In a world drowning in data, network traffic is already a complex task. But the rise of Edge computing will complicate matters all the more, requiring bigger and smarter networks than ever before.
"There's a lot of content that's being generated outside the walls of the data center," Commscope's hyperscale and cloud solutions architect Alastair Waite explains. "The Internet of Things, smart cities, etc. - that's all generating data in a distributed fashion."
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While there has always been local data creation, the sheer quantity being produced at the network edge is a new - and rapidly growing - phenomenon. "The network is having to adapt to be able to manage these huge pools of data that are now being pushed around the network," Waite says. "Before, we saw more centralized data being generated centrally and in large data centers."
This data is not just being created, but requires a back-and-forth response from the Internet. Workloads like artificial intelligence (AI) or augmented reality (AR) will send data off into the network, but also expect a response - and fast.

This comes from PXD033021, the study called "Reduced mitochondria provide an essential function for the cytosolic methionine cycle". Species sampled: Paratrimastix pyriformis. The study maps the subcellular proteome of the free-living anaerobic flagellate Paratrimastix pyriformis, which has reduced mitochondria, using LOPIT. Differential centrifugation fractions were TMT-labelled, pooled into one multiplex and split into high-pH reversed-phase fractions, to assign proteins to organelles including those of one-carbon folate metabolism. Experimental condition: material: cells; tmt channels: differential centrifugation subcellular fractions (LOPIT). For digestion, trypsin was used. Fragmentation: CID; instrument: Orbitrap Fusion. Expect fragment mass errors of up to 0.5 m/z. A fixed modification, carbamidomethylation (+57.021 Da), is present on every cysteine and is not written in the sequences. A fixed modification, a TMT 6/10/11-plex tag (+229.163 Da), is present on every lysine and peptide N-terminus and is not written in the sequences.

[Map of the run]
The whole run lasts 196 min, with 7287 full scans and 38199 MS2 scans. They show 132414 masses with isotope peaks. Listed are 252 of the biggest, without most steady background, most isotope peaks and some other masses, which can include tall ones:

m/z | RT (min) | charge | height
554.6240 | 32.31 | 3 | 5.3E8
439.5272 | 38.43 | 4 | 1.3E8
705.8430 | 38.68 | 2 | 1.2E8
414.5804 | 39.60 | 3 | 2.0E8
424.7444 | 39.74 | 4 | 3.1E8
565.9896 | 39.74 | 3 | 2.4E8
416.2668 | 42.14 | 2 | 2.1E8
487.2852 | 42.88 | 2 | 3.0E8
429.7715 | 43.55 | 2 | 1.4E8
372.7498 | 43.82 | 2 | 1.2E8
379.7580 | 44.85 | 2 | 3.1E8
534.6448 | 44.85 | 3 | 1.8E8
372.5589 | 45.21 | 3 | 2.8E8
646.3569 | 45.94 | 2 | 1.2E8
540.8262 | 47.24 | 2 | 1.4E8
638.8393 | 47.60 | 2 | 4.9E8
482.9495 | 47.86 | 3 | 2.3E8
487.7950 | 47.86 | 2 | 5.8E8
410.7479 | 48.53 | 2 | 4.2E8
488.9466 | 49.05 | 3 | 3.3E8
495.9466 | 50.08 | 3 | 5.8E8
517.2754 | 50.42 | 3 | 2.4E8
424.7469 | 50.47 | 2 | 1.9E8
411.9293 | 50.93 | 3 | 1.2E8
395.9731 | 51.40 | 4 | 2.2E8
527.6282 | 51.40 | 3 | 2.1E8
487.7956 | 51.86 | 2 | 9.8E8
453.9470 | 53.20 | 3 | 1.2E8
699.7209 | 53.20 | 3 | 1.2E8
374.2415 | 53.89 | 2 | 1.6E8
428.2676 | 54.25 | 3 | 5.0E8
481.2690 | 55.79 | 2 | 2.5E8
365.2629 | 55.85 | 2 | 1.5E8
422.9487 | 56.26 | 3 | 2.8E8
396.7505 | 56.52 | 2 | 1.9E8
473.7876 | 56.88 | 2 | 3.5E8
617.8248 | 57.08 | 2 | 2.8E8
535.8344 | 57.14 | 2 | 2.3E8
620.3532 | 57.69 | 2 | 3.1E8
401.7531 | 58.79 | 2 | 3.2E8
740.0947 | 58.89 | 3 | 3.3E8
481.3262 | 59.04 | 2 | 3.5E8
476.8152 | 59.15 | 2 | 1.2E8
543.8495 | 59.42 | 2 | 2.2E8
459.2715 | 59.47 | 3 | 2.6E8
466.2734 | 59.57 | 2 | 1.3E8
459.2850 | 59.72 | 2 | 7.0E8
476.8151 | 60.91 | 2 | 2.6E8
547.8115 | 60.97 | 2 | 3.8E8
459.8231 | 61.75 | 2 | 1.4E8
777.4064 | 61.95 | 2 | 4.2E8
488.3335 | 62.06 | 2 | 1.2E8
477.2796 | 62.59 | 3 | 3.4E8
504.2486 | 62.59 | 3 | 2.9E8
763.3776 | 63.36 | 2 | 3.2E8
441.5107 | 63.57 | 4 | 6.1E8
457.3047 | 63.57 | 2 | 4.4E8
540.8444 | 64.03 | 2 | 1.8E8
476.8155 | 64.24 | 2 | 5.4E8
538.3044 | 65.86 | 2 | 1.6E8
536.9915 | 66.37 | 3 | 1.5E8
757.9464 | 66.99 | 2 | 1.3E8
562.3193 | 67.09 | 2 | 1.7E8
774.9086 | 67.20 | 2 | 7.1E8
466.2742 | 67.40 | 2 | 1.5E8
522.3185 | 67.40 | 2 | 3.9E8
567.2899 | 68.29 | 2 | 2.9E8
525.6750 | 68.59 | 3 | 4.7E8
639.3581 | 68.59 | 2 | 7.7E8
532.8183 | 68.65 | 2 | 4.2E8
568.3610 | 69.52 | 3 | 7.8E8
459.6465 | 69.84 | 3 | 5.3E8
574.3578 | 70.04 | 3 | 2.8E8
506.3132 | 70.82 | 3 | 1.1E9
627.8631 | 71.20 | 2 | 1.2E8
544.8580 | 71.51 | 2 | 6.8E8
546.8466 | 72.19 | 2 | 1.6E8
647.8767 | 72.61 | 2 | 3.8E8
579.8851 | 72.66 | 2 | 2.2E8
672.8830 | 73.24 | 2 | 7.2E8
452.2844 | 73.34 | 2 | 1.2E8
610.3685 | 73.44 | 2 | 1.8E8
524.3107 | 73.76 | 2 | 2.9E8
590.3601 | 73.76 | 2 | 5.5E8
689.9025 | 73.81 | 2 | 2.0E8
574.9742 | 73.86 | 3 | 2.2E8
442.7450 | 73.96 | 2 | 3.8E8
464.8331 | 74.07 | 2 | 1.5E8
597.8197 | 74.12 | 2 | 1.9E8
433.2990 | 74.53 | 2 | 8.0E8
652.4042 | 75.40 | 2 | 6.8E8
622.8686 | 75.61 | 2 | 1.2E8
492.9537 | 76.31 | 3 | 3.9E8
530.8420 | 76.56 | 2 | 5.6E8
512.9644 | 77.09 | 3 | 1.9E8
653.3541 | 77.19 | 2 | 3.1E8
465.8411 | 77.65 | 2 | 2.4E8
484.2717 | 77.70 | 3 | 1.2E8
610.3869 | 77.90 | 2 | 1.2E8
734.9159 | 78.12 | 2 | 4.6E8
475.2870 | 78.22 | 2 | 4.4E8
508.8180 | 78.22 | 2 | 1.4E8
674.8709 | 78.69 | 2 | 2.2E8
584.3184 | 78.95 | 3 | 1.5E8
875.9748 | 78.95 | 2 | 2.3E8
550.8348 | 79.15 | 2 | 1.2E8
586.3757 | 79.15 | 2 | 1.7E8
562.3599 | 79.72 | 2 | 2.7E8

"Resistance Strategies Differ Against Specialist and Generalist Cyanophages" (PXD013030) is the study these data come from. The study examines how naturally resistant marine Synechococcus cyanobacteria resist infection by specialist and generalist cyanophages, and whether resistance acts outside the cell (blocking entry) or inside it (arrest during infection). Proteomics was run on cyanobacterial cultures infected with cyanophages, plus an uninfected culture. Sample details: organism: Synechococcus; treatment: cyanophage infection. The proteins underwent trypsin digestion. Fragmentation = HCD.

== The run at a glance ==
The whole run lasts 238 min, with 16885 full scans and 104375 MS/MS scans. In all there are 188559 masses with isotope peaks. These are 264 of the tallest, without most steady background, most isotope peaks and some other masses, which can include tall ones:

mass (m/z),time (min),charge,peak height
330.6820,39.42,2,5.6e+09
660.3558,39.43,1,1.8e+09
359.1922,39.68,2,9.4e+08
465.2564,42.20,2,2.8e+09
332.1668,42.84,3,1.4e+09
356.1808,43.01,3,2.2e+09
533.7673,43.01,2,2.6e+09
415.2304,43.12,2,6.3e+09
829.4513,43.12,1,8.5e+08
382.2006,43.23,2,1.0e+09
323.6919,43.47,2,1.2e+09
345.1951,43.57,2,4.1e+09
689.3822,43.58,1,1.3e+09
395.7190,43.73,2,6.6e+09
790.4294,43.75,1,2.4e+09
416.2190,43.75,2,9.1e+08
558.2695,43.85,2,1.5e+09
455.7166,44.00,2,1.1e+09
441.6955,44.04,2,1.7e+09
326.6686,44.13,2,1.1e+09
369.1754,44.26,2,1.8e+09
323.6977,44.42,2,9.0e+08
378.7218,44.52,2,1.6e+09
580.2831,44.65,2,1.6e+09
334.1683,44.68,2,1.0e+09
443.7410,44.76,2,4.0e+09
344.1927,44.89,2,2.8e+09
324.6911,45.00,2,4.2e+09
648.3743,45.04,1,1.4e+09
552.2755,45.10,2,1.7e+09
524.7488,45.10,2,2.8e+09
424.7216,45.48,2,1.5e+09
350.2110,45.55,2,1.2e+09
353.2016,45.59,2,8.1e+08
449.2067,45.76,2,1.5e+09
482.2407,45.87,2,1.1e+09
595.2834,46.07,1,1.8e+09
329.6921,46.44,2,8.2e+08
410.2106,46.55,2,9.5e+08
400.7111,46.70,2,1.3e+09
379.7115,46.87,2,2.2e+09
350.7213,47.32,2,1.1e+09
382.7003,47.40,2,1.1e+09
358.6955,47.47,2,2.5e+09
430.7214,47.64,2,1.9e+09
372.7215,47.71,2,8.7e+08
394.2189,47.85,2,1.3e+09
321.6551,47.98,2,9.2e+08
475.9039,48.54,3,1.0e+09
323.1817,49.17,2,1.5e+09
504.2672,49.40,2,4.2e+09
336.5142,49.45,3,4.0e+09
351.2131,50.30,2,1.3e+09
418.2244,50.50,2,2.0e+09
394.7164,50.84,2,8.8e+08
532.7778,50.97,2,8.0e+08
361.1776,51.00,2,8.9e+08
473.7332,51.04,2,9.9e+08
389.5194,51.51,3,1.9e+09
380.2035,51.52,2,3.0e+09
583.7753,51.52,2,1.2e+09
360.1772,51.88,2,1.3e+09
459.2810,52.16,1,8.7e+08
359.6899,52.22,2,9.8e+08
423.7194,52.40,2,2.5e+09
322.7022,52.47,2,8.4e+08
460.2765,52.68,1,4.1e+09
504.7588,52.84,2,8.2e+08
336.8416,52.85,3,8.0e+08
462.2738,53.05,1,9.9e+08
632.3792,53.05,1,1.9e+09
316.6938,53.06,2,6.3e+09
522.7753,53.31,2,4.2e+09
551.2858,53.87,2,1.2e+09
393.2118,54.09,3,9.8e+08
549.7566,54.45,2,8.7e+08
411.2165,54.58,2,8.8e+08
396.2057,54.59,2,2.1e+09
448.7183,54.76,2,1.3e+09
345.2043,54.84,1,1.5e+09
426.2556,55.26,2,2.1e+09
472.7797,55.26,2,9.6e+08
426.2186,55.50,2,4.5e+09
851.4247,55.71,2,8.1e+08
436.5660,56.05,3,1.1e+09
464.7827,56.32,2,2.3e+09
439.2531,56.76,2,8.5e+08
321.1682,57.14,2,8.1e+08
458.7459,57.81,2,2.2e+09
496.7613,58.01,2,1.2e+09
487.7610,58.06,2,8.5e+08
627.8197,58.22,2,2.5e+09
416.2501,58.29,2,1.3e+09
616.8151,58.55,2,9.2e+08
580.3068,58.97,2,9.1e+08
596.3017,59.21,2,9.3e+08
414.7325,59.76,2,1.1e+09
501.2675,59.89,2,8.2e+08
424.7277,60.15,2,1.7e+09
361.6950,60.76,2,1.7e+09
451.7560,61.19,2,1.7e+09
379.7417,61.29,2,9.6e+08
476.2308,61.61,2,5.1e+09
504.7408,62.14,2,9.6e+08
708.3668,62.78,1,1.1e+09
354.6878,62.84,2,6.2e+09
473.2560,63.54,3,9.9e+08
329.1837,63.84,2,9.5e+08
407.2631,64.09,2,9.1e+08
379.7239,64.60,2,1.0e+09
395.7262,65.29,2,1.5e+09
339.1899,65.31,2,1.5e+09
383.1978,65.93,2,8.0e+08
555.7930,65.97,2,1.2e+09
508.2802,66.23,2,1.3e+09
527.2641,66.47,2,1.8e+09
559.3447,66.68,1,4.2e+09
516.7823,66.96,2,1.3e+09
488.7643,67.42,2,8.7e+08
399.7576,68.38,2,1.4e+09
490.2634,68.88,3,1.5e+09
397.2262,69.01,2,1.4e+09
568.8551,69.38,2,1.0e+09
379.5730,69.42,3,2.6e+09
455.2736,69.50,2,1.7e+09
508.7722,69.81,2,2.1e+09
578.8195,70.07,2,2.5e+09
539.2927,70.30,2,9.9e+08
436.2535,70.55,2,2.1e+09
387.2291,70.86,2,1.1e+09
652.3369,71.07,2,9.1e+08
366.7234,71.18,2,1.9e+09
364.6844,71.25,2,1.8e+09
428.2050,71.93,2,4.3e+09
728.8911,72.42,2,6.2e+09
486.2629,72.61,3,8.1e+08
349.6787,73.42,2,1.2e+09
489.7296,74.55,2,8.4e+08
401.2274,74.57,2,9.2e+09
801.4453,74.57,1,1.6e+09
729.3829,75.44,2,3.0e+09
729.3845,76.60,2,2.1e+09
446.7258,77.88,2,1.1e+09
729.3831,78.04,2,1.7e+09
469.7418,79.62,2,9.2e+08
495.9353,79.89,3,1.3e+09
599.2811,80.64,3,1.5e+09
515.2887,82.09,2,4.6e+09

That's a problem for two reasons. Current bandwidth constraints mean that it is often not technically or financially feasible to send all that data back to a central facility and, even if you do, it may mean too much latency to be useful.
Here the Edge is presented as a way of killing two birds with one stone. Not only can it process data for a low-latency response, but it can also filter and compress the data that needs to be sent back to the larger data center.
"With AR and virtual reality (VR), latency can make a person sick," Tilly Gilbert, a senior consultant at telecoms advisory STL Partners, says. "So that application really is reliant on that low latency under 50 milliseconds or so. And then there are those really high bandwidth use cases where processing at the Edge can make them cheaper or more efficient by filtering information out rather than streaming all raw data to the centralized cloud."
This is still mostly a dream of tomorrow. "Today's networks are not reasonably accessible," Yuval Bachar, the former principal hardware architect of the Microsoft Azure platform, says.
"If you try to send data from point A to point B, which are not on the same carrier, you're going to be exchanged somewhere that can be two miles away, but also could be 1,000 miles away. Your latency is completely unpredictable."